We put in the new cam and lifters with a ton of assembly lube. I then swapped out the valve springs and put on the timing set.

[New springs on the right, old on the left]

[Old springs had little rings under them - I left them there as supposedly they are for improved oiling?]

All the new shiny parts were exciting but Jane's Law of Threes lurked in the back of my mind ominously.

Thursday, 8/6:
We started the day with a survey of the engine bay, which was still far too glossy for either of our tastes. I prefer semigloss, Chas prefers eggshell, and neither of us prefer glossy. So I sprayed out some more flattening agent - just straight with no clear coat added in this time - and it came out PERFECT. Just gorgeous! This picture does it no justice.

While that dried, I continued engine assembly. Put in the rockers, adjusted them correctly, put on the oil pan, put on the intake, etc. Put on the timing cover, forgot that a bolt needed a spacer on it, and.... broke the timing cover. Just an ear off the top, but I figured that if I was going to go to all the trouble of painting the engine bay and the engine perfectly, it would be pretty stupid to then saddle it with a broken part. So off I went to NPD 2.5 hours away in a terrible thunderstorm to deflate my wallet a little more.

Friday, 8/7:
Started the morning by painting the new timing cover and vowing to not break this one. Installed it, the new FlowKooler water pump, the intake, and all kinds of brackets and dampers and what have you in preparation to stick the engine in. Also bolted up the new-new clutch.

Saturday, 8/8:
Got there bright and early and put the engine back where it belongs. Bolted everything back onto the front end (A/C, power steering, alternator, fan, etc.), at which point I found that I had left the oil slinger off of the crank. Though the internet consensus appears to be that it's unnecessary, I didn't want to leave anything off that could possibly cause something to go horribly wrong. So everything came back off the front end of the engine... the oil slinger went on.... and everything went back on. This took quite a bit of time but I figured I was wrenching at a pretty good rate so it would be okay, even though it was now 5 days til I needed to drive to Texas.

Sunday, 8/9:
With everything back on the engine, hooked up, and ready to go, I filled her up with coolant! At this point I found that the water pump leaked horribly (and who knows why). I had an extra gasket laying around so I drained all the coolant, took everything back off the front end of the engine AGAIN, and resealed the water pump.

After ensuring that the water pump didn't leak the second time around, we cranked the engine up for the first time! We spent twenty minutes breaking the cam in - all was well. However, Jane's idle was quite a bit smoother than it had been before and I was really apprehensive about driving for the first time. Fortunately, the sun went down so I was able to put off driving her for another day.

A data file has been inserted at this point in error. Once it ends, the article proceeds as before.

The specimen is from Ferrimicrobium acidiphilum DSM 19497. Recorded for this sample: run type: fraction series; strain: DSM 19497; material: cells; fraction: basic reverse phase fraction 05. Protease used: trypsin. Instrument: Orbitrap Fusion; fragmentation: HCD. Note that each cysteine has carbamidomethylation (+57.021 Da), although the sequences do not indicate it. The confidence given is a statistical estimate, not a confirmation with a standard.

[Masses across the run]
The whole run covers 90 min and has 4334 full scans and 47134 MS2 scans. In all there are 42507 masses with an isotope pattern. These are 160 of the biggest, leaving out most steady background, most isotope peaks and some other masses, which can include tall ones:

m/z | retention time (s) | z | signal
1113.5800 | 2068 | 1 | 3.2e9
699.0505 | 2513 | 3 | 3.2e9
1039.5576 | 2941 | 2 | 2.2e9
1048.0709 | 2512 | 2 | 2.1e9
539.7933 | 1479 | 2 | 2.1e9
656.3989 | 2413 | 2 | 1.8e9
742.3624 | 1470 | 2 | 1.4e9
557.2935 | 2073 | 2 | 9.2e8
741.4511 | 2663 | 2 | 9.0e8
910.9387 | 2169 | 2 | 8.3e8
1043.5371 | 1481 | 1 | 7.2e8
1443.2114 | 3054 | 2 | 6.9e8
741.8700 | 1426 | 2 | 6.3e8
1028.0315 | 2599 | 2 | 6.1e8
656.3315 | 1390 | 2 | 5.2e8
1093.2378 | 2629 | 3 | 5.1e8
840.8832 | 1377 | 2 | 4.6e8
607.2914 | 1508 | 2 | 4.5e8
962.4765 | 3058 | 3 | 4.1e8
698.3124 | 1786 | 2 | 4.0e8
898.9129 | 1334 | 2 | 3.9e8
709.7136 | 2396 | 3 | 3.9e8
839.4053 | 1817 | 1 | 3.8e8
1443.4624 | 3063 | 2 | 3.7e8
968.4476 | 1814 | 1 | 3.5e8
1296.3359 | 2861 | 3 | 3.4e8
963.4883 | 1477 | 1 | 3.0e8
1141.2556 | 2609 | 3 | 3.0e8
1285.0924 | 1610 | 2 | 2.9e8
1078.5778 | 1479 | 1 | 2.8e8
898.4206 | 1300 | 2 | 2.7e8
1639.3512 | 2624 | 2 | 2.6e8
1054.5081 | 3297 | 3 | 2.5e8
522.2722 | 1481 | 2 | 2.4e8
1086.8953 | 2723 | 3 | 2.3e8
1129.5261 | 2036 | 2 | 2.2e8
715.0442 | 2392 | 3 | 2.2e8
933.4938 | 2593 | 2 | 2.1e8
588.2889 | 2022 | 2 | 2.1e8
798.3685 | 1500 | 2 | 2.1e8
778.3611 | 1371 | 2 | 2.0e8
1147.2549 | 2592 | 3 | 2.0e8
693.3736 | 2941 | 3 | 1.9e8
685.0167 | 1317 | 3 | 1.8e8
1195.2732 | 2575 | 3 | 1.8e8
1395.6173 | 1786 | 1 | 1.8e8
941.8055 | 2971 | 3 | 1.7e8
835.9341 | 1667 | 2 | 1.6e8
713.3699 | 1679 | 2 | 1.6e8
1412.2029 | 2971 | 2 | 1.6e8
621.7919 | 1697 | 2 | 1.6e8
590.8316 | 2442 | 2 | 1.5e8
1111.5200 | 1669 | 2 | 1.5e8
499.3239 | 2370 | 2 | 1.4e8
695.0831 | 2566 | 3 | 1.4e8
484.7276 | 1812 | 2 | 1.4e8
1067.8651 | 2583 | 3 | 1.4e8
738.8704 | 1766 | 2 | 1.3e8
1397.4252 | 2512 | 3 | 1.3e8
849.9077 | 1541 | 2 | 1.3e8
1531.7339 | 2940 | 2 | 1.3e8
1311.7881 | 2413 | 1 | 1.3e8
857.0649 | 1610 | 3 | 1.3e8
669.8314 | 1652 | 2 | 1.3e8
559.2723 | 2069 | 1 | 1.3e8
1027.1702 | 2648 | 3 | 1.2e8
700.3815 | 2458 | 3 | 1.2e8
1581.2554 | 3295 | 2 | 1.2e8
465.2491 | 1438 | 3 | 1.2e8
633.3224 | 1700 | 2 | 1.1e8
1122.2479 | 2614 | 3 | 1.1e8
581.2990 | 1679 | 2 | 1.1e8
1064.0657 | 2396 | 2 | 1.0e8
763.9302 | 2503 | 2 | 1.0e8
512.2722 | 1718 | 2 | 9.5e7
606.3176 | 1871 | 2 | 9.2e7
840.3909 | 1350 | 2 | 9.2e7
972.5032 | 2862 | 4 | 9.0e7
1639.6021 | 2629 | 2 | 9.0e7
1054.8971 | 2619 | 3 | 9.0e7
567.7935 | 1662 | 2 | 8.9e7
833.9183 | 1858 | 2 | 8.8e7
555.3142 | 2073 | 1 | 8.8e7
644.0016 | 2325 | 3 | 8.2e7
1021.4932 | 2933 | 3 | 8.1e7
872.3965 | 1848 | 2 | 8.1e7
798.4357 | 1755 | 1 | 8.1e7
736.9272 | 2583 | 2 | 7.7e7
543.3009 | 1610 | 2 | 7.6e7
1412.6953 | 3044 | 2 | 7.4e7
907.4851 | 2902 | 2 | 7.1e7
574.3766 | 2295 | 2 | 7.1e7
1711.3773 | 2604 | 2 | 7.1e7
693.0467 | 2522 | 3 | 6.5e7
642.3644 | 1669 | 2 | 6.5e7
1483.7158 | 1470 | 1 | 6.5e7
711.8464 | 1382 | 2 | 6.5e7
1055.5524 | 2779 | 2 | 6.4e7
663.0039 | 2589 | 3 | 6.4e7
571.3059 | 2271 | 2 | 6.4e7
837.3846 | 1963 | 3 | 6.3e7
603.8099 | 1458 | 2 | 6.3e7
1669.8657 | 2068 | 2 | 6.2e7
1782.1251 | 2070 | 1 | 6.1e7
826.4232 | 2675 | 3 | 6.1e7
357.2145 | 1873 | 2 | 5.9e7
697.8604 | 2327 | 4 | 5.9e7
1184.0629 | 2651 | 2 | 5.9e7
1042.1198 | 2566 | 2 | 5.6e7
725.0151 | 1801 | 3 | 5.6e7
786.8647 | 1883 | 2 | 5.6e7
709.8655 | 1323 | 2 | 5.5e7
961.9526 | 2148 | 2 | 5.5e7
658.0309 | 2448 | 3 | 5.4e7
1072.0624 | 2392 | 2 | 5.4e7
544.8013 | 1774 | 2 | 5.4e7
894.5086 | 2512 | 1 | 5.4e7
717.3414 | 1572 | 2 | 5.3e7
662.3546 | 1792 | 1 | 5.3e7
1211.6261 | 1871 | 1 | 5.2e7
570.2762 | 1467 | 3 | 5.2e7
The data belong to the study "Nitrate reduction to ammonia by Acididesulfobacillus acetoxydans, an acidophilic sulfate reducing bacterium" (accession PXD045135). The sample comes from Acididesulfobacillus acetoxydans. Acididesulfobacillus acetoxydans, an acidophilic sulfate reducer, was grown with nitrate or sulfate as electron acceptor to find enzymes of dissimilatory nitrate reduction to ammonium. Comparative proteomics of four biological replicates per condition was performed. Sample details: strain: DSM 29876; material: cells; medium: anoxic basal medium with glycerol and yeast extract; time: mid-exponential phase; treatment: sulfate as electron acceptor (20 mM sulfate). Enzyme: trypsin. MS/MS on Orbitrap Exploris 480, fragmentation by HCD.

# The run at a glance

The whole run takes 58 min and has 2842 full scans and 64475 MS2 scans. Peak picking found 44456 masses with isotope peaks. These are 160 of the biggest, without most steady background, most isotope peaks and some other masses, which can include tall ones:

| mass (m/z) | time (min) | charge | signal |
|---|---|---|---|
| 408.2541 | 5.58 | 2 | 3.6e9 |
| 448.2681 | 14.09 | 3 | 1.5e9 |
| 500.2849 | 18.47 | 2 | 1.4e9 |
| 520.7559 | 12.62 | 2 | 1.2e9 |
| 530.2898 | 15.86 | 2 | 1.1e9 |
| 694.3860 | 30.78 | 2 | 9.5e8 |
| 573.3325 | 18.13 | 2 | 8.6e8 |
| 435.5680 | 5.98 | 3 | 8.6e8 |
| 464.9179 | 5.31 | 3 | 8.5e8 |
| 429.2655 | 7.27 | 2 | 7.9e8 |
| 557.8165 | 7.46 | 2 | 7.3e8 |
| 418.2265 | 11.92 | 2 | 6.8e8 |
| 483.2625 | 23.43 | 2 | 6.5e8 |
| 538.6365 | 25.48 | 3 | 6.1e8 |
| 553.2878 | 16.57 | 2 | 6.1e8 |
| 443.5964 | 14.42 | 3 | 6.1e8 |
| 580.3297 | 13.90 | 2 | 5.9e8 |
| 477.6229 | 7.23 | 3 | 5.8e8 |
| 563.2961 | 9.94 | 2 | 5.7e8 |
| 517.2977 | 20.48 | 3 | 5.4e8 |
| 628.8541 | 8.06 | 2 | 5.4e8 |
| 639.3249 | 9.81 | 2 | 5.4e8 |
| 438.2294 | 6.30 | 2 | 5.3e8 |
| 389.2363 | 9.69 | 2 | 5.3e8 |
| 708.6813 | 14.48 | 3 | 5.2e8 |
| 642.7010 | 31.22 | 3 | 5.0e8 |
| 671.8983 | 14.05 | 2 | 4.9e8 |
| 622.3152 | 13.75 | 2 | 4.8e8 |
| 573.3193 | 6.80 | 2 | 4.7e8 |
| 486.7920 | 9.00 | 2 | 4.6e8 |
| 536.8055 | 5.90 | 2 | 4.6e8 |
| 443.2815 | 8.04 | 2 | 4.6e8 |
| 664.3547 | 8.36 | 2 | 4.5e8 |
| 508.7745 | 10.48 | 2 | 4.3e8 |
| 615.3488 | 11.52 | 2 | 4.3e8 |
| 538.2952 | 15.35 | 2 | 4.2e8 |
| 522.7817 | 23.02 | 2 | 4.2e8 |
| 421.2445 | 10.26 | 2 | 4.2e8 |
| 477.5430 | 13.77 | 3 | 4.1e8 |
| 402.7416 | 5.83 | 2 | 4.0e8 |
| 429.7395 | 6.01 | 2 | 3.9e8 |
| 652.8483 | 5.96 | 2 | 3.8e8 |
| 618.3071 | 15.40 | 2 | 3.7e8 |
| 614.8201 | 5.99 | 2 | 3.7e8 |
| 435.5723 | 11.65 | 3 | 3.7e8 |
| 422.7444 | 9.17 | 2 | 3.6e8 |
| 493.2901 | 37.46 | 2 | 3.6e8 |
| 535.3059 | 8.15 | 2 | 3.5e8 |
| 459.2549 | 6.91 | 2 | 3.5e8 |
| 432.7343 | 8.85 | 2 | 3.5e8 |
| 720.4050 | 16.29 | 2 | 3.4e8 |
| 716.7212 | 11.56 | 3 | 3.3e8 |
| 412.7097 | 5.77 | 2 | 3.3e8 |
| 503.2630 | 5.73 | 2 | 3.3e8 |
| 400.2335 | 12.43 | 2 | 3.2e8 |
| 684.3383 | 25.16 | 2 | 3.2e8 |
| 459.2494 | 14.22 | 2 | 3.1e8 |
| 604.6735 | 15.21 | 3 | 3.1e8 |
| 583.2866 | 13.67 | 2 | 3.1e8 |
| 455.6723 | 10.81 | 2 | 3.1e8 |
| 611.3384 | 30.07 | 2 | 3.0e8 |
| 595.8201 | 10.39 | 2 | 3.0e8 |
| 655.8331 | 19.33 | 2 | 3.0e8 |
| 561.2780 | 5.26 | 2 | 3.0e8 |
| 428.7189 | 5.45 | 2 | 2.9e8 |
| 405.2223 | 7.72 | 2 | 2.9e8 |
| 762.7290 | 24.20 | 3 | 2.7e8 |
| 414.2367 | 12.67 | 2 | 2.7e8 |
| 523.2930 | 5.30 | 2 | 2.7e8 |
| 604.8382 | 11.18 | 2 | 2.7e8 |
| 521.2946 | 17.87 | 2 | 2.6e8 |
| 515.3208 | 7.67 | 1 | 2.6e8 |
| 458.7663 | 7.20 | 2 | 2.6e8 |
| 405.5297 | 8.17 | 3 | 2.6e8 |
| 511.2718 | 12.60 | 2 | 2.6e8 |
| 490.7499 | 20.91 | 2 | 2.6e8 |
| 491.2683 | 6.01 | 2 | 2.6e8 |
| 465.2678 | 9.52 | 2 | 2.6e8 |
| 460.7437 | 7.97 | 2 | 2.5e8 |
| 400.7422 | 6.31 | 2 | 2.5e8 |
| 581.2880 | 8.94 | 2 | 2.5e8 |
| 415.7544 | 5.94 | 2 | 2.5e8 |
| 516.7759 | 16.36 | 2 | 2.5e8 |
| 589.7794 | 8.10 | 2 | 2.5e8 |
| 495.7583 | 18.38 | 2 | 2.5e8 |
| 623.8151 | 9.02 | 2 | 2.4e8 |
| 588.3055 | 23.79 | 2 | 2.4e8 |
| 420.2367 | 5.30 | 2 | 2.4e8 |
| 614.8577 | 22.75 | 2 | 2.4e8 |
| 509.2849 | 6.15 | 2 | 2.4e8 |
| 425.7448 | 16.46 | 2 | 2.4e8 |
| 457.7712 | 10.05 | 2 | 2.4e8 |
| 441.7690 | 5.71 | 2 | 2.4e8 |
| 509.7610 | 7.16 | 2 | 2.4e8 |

Instead, I went home in a state of total rage. I was totally burnt out from the car continually throwing wrenches into my plans so I threw rocks into the woods for a while and then went to bed.

Monday, 8/10:
I arrived fresh in the morning with a clearer head, just as intended. The moment of truth had arrived! I started Jane up and went to take her for a drive. And... well... I hated it. The new cam might have been "mild performance" compared to stock cams, but it wasn't anything compared to the grunt of my old cam. It was smooth, it was reliable, it made better vacuum, it didn't stumble right off throttle like the old cam did, and I hated it. Low end torque was fine but the mid range suffered a lot and there was no "holy cow I am about to die" seat of the pants feeling like she used to have. But that was all irrelevant because I didn't have time for another cam swap anyways - I had only 3 days before I had to go to Texas!

I put seven miles on her, at which point she had developed a pretty substantial oil leak. Surprise, the front seal had gone bad. I was looking at pulling the front end of the engine off... again... for the THIRD time in as many days.

To add insult to injury, as I was sitting there in the driveway contemplating the misery of my life, oil pressure started fluctuating like crazy and the engine then developed a very ominous WHUM WHUM WHUM sound. You know, the sound that a bearing makes when it's spun.

I went home before I burned the car to the ground.

Tuesday, 8/11:
I was not at all interested in messing with the car again at this point, but something just kept pulling me back. So this is where it gets kind of insane.

We pulled the engine early in the morning to figure out where the problem was. It was definitely a bottom end problem, which was odd because we hadn't touched that part of the engine at all. I guess all we did was make fun of the pistons and that was enough to make it angry.